Ogman’s book does NOT deal with the anti-German tendency (which, by the way, I would think has now become largely irrelevant in the German left) and it is this tendency (which maybe started to emerge in the latter half of the 1990s) that you seem to refer to. My review should have probably made this clear that Ogman’s book is about the ‘anti-national’ movement of 1989/90 and early 90s as opposed to an ‘anti-German’ politics. There is a strong sympathy for the anti-national position in the book, but none (no mention) of the anti-Germans. We should be sure to keep the two apart. The former might well entail a pro-Isreal (the principle of the right to its existence, not its policies) perspective, but it is distinct from the bellicose Islam-criticism of the latter (as I wrote here: http://interfacejournal.nuim.ie/wordpress/wp-content/uploads/2010/12/Interface-2-2-pp.199-219-Schlembach.pdf)
As for your second point, I am not so sure. I appreciate your anti-purist sentiment there, but equally the masses vs. the elite narrative is dangerously populist and can have a nationalist subtext. I think this is the point of the book, as well as of the anti-national critique at the time: The nationalist sentiment in Germany post-reunification led to a much more consensual xenophobia, which was not just marked by isolated, ‘dysfunctional’ elements in society, but one that was actually the constitutive basis of its state-building project.

Robert Ogman 15 May 2013, 08.53

Hi James, Hi Ralph,
It is true, I don’t deal with the anti-German tendency in particular, as something distinct from an anti-national one. I wanted to show the basis for both of these critiques, that emerge in the conjuncture of “German reunification.” (As Ralph writes, a specific anti-German tendency begins to emerge in the mid/late 1990s.)
In response to the question of “complicity” of the general population, that’s not so easy. First, the main topic was *not* anti-fascism, nor anti-racism. Those were critical for the movement (especially the “Nothing Better than the Nation” mobilization, responding to the mob attacks on asylum seekers, Vietnamese contract workers, Roma and Sinti, etc.), but they became only parts of a broader anti-national critique. And this was not solely a critique of nationalist “ideology”, whether from above or below. I try to show how the group behind the anti-“reunification” protests, originated in response to the modernization of capitalism at the end of the 1980s, and especially to the integration of the left, labor, ecologists, feminists and other potential oppositional forces into that process. It was only when nationalism became an increasingly important ideological component of that integration, that the loose formation, “The Radical Left”, began focusing on nationalism.
And this was never reduced to ideology alone — whether from above or below — in the sense of something free-floating, or separate from material reality. They were targeting nationalism as a material aspect of capitalist society in the sense of providing certain privileges to those who belong to the ‘national community’. Nationalism is not simply a ‘false consciousness.’ ‘The national’ has material implications for people, somewhat independent of personal identity. They also argued that even those within this collectivity also suffer from the imagined equality within this formation. So they point out how patriarchal notions of the family were used to justify female unemployment and patriarchal gender roles, as part of a national labor market strategy to strengthen international competitiveness.
So, while I want to bring attention to the anti-racist aspects of these movements, I don’t want this to overshadow the materialist analysis that they were advancing, as part of a new social movement engagement with the relationship between nation, state, and capital.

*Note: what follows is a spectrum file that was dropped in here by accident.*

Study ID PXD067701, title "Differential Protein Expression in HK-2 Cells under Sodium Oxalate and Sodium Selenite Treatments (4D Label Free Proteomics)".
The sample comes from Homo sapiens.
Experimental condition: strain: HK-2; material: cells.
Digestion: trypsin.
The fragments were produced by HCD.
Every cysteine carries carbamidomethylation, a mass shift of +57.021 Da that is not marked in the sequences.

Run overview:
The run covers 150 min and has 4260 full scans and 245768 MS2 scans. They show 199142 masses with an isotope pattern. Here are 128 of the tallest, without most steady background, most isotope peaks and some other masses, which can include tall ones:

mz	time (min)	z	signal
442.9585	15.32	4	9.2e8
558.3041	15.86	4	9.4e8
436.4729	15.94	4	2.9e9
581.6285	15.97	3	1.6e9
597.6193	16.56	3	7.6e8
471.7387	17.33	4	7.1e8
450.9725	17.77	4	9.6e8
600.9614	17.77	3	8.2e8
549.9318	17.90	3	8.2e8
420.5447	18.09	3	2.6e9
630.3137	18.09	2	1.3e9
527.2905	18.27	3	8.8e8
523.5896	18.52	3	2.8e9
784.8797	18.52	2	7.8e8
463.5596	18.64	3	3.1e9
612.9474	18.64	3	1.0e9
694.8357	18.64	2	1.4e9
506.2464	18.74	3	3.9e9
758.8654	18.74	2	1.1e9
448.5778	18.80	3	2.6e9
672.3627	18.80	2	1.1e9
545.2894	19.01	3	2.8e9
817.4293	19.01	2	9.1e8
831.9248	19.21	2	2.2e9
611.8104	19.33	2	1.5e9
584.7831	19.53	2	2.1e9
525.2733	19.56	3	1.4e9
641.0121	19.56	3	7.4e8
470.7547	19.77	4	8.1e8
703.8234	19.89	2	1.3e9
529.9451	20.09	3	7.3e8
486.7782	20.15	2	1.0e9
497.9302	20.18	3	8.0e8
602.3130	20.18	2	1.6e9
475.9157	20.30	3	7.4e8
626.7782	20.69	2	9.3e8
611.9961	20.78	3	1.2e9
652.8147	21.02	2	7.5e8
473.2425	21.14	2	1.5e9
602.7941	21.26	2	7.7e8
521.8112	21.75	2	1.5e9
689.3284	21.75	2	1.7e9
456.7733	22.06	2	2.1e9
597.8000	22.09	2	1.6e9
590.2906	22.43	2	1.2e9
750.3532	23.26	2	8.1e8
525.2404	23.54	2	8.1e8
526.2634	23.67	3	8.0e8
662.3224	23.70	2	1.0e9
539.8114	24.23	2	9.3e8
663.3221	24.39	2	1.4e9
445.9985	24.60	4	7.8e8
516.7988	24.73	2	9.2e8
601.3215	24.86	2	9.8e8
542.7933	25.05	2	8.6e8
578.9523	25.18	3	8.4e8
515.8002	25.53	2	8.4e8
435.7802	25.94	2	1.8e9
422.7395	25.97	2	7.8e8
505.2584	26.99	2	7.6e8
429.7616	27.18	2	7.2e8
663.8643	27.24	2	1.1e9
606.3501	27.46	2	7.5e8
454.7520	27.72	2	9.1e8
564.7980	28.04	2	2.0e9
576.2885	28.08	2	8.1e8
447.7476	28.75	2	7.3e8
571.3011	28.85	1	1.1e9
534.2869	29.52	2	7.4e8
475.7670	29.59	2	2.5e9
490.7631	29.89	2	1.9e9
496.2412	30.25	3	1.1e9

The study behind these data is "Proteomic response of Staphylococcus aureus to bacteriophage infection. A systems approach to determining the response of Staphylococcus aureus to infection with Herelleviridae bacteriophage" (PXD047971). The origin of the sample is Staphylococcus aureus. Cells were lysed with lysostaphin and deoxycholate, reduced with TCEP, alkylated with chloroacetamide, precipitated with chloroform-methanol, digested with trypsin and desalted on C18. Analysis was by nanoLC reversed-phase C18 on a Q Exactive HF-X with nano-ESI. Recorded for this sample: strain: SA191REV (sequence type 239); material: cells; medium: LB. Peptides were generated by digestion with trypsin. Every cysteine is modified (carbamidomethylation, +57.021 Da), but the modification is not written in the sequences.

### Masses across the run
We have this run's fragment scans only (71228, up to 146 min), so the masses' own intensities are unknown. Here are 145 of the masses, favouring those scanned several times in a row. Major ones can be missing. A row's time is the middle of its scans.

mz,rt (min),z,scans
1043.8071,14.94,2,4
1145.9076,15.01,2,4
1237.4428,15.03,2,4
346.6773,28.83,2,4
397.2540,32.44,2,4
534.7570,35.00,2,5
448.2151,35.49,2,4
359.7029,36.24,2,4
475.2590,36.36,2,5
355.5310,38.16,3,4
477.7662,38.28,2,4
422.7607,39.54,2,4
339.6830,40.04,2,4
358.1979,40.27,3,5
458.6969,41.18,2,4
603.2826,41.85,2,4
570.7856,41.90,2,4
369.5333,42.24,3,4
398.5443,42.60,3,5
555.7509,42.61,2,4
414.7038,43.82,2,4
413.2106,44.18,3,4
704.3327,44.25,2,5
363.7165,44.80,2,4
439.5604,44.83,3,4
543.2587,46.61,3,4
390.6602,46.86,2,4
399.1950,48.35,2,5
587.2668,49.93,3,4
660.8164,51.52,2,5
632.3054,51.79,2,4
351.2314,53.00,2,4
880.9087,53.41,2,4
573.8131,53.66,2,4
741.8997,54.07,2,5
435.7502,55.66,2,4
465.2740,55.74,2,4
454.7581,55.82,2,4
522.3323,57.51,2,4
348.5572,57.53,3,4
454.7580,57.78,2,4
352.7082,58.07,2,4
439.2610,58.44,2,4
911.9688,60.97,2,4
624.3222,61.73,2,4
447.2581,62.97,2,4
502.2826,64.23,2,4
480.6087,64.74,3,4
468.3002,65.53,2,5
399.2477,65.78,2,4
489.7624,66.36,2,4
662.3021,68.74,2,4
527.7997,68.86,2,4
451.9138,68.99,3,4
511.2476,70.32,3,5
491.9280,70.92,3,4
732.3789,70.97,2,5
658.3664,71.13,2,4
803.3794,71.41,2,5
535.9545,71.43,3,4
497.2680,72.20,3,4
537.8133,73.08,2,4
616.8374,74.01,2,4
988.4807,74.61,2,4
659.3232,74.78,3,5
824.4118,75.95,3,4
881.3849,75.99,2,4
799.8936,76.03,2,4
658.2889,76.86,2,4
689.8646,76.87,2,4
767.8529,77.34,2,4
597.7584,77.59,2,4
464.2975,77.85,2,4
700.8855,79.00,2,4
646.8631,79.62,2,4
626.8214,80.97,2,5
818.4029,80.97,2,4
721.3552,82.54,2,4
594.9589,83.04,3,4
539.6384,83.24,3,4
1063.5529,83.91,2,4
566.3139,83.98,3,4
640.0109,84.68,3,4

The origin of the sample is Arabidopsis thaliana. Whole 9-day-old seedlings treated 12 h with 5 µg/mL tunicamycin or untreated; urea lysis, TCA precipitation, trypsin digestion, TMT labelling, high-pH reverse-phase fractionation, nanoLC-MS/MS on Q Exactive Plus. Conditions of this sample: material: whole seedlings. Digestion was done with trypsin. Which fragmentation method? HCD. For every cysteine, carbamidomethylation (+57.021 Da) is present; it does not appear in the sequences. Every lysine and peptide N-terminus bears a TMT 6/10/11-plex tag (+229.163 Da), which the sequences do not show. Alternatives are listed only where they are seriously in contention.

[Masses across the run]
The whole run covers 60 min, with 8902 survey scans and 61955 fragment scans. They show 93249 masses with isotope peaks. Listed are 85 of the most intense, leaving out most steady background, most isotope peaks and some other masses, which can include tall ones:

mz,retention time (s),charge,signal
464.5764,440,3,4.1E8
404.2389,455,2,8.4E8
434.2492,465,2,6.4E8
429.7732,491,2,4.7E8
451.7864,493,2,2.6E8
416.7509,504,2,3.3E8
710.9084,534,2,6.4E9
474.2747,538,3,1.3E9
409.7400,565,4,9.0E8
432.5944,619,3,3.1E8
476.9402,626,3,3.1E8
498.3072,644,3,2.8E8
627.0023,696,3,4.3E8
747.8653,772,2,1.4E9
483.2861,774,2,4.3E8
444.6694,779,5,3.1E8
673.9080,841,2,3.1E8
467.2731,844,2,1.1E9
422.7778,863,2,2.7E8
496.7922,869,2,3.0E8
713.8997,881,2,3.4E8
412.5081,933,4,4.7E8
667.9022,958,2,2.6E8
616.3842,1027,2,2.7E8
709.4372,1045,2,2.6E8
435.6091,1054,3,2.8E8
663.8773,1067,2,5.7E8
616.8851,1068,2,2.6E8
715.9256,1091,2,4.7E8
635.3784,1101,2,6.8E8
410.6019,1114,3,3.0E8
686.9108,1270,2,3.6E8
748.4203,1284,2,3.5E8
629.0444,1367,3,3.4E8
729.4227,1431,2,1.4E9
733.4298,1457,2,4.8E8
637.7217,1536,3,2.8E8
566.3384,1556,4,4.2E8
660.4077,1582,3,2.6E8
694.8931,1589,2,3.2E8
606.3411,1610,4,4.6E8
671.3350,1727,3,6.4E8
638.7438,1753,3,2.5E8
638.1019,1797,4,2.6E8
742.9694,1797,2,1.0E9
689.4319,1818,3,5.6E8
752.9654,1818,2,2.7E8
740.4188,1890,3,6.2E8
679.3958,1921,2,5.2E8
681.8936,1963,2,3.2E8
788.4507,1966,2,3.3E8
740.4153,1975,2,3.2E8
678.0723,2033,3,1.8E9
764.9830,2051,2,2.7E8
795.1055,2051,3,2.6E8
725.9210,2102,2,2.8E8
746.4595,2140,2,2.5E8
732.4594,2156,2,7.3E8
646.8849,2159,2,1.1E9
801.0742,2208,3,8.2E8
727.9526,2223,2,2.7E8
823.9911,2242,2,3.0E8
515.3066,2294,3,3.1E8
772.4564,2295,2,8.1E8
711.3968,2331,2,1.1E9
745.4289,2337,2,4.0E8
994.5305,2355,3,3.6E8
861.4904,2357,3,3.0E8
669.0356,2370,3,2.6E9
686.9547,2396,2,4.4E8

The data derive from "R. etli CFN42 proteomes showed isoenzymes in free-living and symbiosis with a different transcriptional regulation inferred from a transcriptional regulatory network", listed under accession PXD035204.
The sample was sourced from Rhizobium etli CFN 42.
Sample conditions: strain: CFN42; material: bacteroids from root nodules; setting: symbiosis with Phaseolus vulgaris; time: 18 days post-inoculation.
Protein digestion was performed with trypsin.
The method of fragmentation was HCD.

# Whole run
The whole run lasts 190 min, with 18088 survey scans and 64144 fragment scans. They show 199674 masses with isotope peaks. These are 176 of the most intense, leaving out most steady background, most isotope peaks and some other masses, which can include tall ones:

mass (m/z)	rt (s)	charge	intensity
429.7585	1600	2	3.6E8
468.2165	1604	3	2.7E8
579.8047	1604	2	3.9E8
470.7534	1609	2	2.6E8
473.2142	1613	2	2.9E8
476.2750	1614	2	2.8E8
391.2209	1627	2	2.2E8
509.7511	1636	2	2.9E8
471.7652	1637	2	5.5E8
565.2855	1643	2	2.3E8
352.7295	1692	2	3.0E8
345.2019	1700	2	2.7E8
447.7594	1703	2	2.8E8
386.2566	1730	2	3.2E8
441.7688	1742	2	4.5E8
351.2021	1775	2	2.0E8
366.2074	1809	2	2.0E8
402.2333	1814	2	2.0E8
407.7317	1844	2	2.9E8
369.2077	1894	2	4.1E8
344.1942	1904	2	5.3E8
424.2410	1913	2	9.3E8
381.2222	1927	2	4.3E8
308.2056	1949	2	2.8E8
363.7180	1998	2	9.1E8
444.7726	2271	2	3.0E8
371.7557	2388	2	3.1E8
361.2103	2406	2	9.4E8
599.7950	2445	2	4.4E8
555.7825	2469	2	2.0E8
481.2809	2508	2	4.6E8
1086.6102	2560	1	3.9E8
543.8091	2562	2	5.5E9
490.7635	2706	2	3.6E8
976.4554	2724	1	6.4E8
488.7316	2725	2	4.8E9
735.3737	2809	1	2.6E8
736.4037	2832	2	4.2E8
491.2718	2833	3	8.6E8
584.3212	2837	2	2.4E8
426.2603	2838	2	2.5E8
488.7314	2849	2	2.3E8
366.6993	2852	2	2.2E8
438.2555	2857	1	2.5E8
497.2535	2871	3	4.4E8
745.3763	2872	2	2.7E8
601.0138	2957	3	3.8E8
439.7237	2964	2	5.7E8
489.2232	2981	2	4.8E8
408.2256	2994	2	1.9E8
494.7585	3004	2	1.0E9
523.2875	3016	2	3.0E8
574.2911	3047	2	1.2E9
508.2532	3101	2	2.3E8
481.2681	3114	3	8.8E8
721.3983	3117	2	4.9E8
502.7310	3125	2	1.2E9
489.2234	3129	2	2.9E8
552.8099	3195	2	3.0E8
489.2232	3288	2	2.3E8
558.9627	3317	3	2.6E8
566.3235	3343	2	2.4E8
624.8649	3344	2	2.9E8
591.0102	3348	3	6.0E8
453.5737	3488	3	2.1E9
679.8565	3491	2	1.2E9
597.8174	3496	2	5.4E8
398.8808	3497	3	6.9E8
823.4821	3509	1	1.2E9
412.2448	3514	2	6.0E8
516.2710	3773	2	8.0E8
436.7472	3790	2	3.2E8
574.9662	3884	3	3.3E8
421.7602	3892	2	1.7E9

Paul Levi's Ghost 16 May 2013, 00.24

“The former might well entail a pro-Isreal (the principle of the right to its existence, not its policies) perspective, but it is distinct from the bellicose Islam-criticism of the latter”

What does it even mean for a purportedly “anti-national” movement to entail a pro-Israel perspective? Why should supposed opponents of the nation-state dole out certificates of a “right to existence” to particular states?

Robert Ogman 16 May 2013, 07.57

Hi Paul, Hi James,
In my research on the protests against “reunification” and on the mobilization against the far-Right mob and popular anti-immigrant mood of the early 1990s, there was absolutely *zero* mention of Middle East politics, almost nothing about antisemitism, and very little about Nazi history.

Edmund Potts 17 May 2013, 10.27

I must admit I’m very confused by the reference to “Nie wieder Deutschland” coming from a Marlene Dietrich song – surely it’s acutally derived from Käthe Kollwitz’s famous artwork “Nie wieder Krieg”? http://www.jena.sdaj-netz.de/files/2012/11/nie-wieder-krieg.jpg

Anyone care to enlighten me?

Edmund Potts 17 May 2013, 10.34

Have read up a bit and apparently it was an interview in which she said something to that effect, not a song (my mistake). But still, is this really the only derivation?

Bugsy 26 May 2013, 17.55

I’m not at all sure that the collapse of the GDR regime initiated the xenophobic extremism that caused the disgusting examples of Rostock, Hoyerswerds and Cottbus, among other places. I happen to have been in the existing and then former GDR from February 1990 until September 1996 (as well as having spent a couple of years in the GDR in the late 1970s). I thus lay claim to having more than a passing knowledge of the “Ossi psyche” and of the events as they transpired.

The extremism displayed, came not immediately after the so-called “reunification”, as is suggested, but rather a little later. It was after the former GDR citizens realised the full extent of what had happened to them and their state, was not a “reunification” at all, but a annexation and occupation, whereby they were reduced to second-class citizens by the Wessis. They had no hope, no future and nothing to believe in, so that the Wessi Nazi agitators found a fruitful field.